Traveling to Charlotte without a Car
Travel guide for visitors to Charlotte, North Carolina using public transit.
Visiting a new city is almost always a daunting task. Go there without your own vehicle and it can be even more intimidating. Taxi cabs and car rentals can prove to be very expensive.
Charlotte Area Transit System
Charlotte, North Carolina has a fantastic transit system called CATS (Charlotte Area Transit System). It is comprised of a light-rail line, called the Lynx, which is a sleek and modern one or two-car train which travels just short of ten miles in a North-South direction, accompanied by a bus system with over sixty different routes. The routes go throughout and around Charlotte; some routes even travel into South Carolina.
Major attractions such as the NASCAR Hall of Fame, Time Warner Cable Arena, Blumenthal Performing Arts, Discovery Place, the Charlotte Convention Center, along with many museums are easily accessible by public transit. Convenient for travelers arriving by air, the bus system does provide a route that picks up from the Charlotte Douglas Airport, and brings passengers right into downtown (or as locals say, “Uptown”) Charlotte to the main Transit Terminal.
Transit Fare and Transfers
Transit fare, as of October 2010, is $1.75 for a one-way trip. You can get a transfer from one bus to another, or use your bus transfer as proof-of-purchase to use on the Lynx rail line. You can also use your Lynx ticket to board a bus. Each transfer does have an expiration time, which is generally an hour and a half after purchase. There are special rates (85 cents one way) for Disabled and Senior-age passengers. If you choose an express bus (one that goes into neighboring counties) the fare will be either $2 or $3 one way.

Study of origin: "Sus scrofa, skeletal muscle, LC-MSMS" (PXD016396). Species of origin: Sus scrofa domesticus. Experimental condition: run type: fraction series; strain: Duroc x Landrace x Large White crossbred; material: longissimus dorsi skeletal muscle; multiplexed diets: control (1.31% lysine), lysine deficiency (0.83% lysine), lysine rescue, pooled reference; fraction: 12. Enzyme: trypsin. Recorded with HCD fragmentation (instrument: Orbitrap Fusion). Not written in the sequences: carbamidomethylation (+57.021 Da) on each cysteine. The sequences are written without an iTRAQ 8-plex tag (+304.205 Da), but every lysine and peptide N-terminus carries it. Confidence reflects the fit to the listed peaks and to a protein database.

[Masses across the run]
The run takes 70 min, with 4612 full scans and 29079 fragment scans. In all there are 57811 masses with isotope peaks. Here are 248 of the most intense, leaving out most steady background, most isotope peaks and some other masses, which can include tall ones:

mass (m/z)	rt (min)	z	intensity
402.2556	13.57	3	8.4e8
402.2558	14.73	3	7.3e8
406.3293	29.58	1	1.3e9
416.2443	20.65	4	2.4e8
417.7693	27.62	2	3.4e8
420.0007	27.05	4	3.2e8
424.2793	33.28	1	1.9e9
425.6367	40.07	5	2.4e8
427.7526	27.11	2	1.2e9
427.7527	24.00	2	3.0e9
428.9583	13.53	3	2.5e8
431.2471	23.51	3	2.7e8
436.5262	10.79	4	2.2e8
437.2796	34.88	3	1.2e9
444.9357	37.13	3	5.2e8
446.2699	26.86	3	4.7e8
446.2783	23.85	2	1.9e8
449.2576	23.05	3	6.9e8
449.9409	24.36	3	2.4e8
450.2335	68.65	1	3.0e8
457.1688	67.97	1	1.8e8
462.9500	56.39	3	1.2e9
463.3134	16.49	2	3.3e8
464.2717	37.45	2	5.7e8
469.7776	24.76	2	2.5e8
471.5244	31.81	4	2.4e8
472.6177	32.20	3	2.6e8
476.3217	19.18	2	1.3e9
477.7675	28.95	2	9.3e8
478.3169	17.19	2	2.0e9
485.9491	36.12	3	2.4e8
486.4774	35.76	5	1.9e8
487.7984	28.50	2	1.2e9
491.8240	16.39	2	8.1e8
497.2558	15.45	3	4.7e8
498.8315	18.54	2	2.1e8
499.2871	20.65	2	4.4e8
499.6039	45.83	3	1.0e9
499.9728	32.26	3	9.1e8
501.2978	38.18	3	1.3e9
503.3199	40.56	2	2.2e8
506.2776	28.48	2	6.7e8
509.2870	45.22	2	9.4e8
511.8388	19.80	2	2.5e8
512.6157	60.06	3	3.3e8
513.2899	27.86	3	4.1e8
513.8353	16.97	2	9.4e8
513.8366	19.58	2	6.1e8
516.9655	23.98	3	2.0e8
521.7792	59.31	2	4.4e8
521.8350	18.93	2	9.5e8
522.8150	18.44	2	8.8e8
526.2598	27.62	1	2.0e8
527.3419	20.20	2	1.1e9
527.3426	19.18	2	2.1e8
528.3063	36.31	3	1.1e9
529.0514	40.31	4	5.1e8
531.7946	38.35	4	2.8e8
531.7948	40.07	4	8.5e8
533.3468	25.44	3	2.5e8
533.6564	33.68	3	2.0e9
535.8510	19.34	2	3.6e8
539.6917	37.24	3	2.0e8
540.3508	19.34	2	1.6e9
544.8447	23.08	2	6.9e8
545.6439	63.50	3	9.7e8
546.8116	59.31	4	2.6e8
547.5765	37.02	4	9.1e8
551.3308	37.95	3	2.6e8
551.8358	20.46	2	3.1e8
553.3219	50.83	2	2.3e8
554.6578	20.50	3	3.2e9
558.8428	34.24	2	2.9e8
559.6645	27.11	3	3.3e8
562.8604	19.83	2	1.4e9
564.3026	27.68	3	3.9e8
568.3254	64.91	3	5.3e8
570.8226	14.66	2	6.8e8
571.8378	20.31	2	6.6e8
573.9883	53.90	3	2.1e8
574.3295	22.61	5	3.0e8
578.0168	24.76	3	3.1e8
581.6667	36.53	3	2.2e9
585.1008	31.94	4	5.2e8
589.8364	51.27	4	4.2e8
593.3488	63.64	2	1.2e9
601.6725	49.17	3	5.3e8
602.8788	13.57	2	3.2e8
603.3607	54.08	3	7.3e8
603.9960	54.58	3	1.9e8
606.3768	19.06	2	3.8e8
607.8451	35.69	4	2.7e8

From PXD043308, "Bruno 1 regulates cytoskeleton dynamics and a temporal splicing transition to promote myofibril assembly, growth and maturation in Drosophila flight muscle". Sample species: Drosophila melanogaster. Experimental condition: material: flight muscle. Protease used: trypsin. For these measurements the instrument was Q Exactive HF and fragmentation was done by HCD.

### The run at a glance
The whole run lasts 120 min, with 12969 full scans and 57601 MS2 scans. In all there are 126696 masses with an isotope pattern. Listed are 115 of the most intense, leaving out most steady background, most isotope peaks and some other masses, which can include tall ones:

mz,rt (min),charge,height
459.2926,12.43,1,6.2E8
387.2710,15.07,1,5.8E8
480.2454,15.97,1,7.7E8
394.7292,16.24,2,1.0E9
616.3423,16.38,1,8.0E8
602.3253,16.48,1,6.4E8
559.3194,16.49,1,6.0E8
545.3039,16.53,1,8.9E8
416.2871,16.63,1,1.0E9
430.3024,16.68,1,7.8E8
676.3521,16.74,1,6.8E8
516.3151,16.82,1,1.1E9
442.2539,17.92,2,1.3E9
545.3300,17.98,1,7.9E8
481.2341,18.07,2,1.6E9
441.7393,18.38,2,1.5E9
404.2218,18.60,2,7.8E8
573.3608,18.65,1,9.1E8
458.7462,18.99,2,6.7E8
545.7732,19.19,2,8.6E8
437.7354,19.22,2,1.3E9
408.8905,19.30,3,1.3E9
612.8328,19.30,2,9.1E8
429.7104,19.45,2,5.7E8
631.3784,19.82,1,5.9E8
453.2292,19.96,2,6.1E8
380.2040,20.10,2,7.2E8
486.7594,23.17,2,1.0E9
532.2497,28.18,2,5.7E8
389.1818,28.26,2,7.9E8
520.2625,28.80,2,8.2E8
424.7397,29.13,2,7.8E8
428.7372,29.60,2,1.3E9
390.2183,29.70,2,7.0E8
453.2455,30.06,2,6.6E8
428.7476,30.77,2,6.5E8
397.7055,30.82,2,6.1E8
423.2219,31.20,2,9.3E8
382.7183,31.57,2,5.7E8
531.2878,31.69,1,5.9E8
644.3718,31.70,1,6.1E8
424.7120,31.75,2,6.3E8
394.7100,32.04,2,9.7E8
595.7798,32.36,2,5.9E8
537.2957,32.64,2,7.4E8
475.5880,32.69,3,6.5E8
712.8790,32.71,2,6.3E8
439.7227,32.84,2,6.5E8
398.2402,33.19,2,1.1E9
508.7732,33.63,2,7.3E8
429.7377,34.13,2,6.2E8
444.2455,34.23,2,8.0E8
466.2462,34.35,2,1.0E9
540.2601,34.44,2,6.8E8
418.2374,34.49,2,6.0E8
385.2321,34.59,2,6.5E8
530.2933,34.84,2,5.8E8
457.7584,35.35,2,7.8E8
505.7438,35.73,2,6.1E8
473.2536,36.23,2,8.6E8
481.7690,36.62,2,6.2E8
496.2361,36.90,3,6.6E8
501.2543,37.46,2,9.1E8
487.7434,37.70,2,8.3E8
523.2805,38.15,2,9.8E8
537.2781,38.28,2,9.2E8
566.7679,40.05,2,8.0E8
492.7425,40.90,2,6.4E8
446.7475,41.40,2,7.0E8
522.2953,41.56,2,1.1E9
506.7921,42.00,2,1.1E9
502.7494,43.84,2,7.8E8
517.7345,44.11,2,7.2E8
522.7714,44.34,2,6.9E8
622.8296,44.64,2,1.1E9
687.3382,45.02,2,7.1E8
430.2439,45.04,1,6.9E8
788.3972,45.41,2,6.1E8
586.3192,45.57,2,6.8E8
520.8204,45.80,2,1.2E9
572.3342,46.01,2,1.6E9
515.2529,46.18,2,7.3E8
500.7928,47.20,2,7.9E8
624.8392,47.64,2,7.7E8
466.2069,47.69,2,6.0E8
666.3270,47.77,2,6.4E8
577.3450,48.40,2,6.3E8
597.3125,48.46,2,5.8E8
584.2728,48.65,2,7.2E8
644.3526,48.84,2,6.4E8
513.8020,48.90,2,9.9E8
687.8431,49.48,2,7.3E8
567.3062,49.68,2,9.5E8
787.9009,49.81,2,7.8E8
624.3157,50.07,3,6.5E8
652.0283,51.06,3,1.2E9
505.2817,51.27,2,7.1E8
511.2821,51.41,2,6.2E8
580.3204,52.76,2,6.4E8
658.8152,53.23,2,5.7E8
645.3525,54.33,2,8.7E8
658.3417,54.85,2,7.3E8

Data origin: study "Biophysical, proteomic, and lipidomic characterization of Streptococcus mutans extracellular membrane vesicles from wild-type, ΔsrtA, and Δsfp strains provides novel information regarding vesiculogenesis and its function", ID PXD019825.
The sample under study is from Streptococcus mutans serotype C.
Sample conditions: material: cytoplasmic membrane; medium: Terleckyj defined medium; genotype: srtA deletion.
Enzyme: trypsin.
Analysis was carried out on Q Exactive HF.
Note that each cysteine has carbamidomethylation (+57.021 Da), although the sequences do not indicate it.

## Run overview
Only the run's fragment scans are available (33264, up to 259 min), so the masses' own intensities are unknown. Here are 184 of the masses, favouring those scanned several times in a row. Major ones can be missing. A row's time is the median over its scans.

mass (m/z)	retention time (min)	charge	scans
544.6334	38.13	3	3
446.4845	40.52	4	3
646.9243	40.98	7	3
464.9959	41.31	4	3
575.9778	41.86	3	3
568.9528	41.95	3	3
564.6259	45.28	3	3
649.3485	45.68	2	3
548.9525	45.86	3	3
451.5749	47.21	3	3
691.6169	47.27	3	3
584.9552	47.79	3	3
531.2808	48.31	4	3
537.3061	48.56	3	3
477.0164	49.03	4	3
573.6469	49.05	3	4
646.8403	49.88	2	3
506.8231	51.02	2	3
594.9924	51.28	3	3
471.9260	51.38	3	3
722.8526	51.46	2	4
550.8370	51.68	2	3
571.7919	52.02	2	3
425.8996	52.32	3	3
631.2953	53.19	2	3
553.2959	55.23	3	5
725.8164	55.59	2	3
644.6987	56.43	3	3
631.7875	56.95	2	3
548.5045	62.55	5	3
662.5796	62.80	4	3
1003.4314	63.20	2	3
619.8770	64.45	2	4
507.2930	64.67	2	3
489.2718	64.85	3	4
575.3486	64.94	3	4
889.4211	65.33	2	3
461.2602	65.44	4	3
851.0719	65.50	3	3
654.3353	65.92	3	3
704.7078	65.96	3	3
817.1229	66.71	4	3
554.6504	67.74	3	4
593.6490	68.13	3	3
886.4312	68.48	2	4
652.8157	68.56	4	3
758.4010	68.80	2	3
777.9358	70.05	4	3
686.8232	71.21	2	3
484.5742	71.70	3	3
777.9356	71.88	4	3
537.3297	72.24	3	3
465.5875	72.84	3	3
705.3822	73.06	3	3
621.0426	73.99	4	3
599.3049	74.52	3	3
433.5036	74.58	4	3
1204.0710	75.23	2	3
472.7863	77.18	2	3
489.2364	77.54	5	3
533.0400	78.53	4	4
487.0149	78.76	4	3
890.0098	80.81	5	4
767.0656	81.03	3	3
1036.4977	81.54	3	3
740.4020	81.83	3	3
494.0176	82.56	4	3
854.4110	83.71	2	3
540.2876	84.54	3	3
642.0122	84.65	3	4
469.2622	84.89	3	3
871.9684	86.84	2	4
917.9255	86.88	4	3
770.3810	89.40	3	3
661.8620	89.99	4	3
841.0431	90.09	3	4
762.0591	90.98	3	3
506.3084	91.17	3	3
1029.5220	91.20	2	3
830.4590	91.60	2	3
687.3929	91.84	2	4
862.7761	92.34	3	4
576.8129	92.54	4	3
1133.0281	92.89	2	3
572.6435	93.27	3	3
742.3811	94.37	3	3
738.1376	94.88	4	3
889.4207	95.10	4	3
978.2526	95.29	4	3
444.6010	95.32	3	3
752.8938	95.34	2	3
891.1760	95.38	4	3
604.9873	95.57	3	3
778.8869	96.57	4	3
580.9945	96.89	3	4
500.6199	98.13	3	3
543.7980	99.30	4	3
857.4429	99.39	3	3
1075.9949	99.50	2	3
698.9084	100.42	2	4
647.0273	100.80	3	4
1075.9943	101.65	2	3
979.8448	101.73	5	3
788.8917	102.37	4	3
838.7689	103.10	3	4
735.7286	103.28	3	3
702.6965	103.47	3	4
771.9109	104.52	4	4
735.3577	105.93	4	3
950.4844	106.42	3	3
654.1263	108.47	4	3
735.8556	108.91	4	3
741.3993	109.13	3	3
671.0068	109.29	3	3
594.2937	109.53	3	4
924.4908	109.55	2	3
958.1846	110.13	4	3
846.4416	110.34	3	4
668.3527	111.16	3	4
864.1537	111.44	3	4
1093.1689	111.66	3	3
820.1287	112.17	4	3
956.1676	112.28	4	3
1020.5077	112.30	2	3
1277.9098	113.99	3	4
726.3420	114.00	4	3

Fines for Fare Evasion
Make sure to always have a valid ticket on the Lynx. They work with the “honor system” – meaning you don’t go through a turnstile to the transit platform. If you are caught without a ticket (a receipt will not do!), you are stuck with a $50 ticket. How would anyone ever know? The light-rail is patrolled by Fare Inspectors. There are those times when you can ride and no Fare Inspector is present, however, I wouldn’t take my chances!
The buses and trains are both ADA accessible to make transit simpler for those with disabilities and other restrictions.
In addition to the rail and bus lines, there is the Gold Rush Trolley system, which is an abbreviated mode of transportation – but it’s free. This is a streetcar fashioned after the classic San Francisco vessels. There are two routes here – one that runs North and South Tryon Streets, and the other that travels East and West Trade Streets, which intersect Tryon Street. The Gold Rush picks up at normal bus stops every six to seven minutes. This service ends at 6:00 PM and runs Monday through Friday only.
For those so inclined, there is also the option of bicycle rental. There are not many companies around that offer this service, but they do exist and can be found online. This may sound fun, but be prepared to pay for it. A three-day rental can cost anywhere from $100 to $150, plus paying for liability insurance.
Welcome to Charlotte and Enjoy your stay!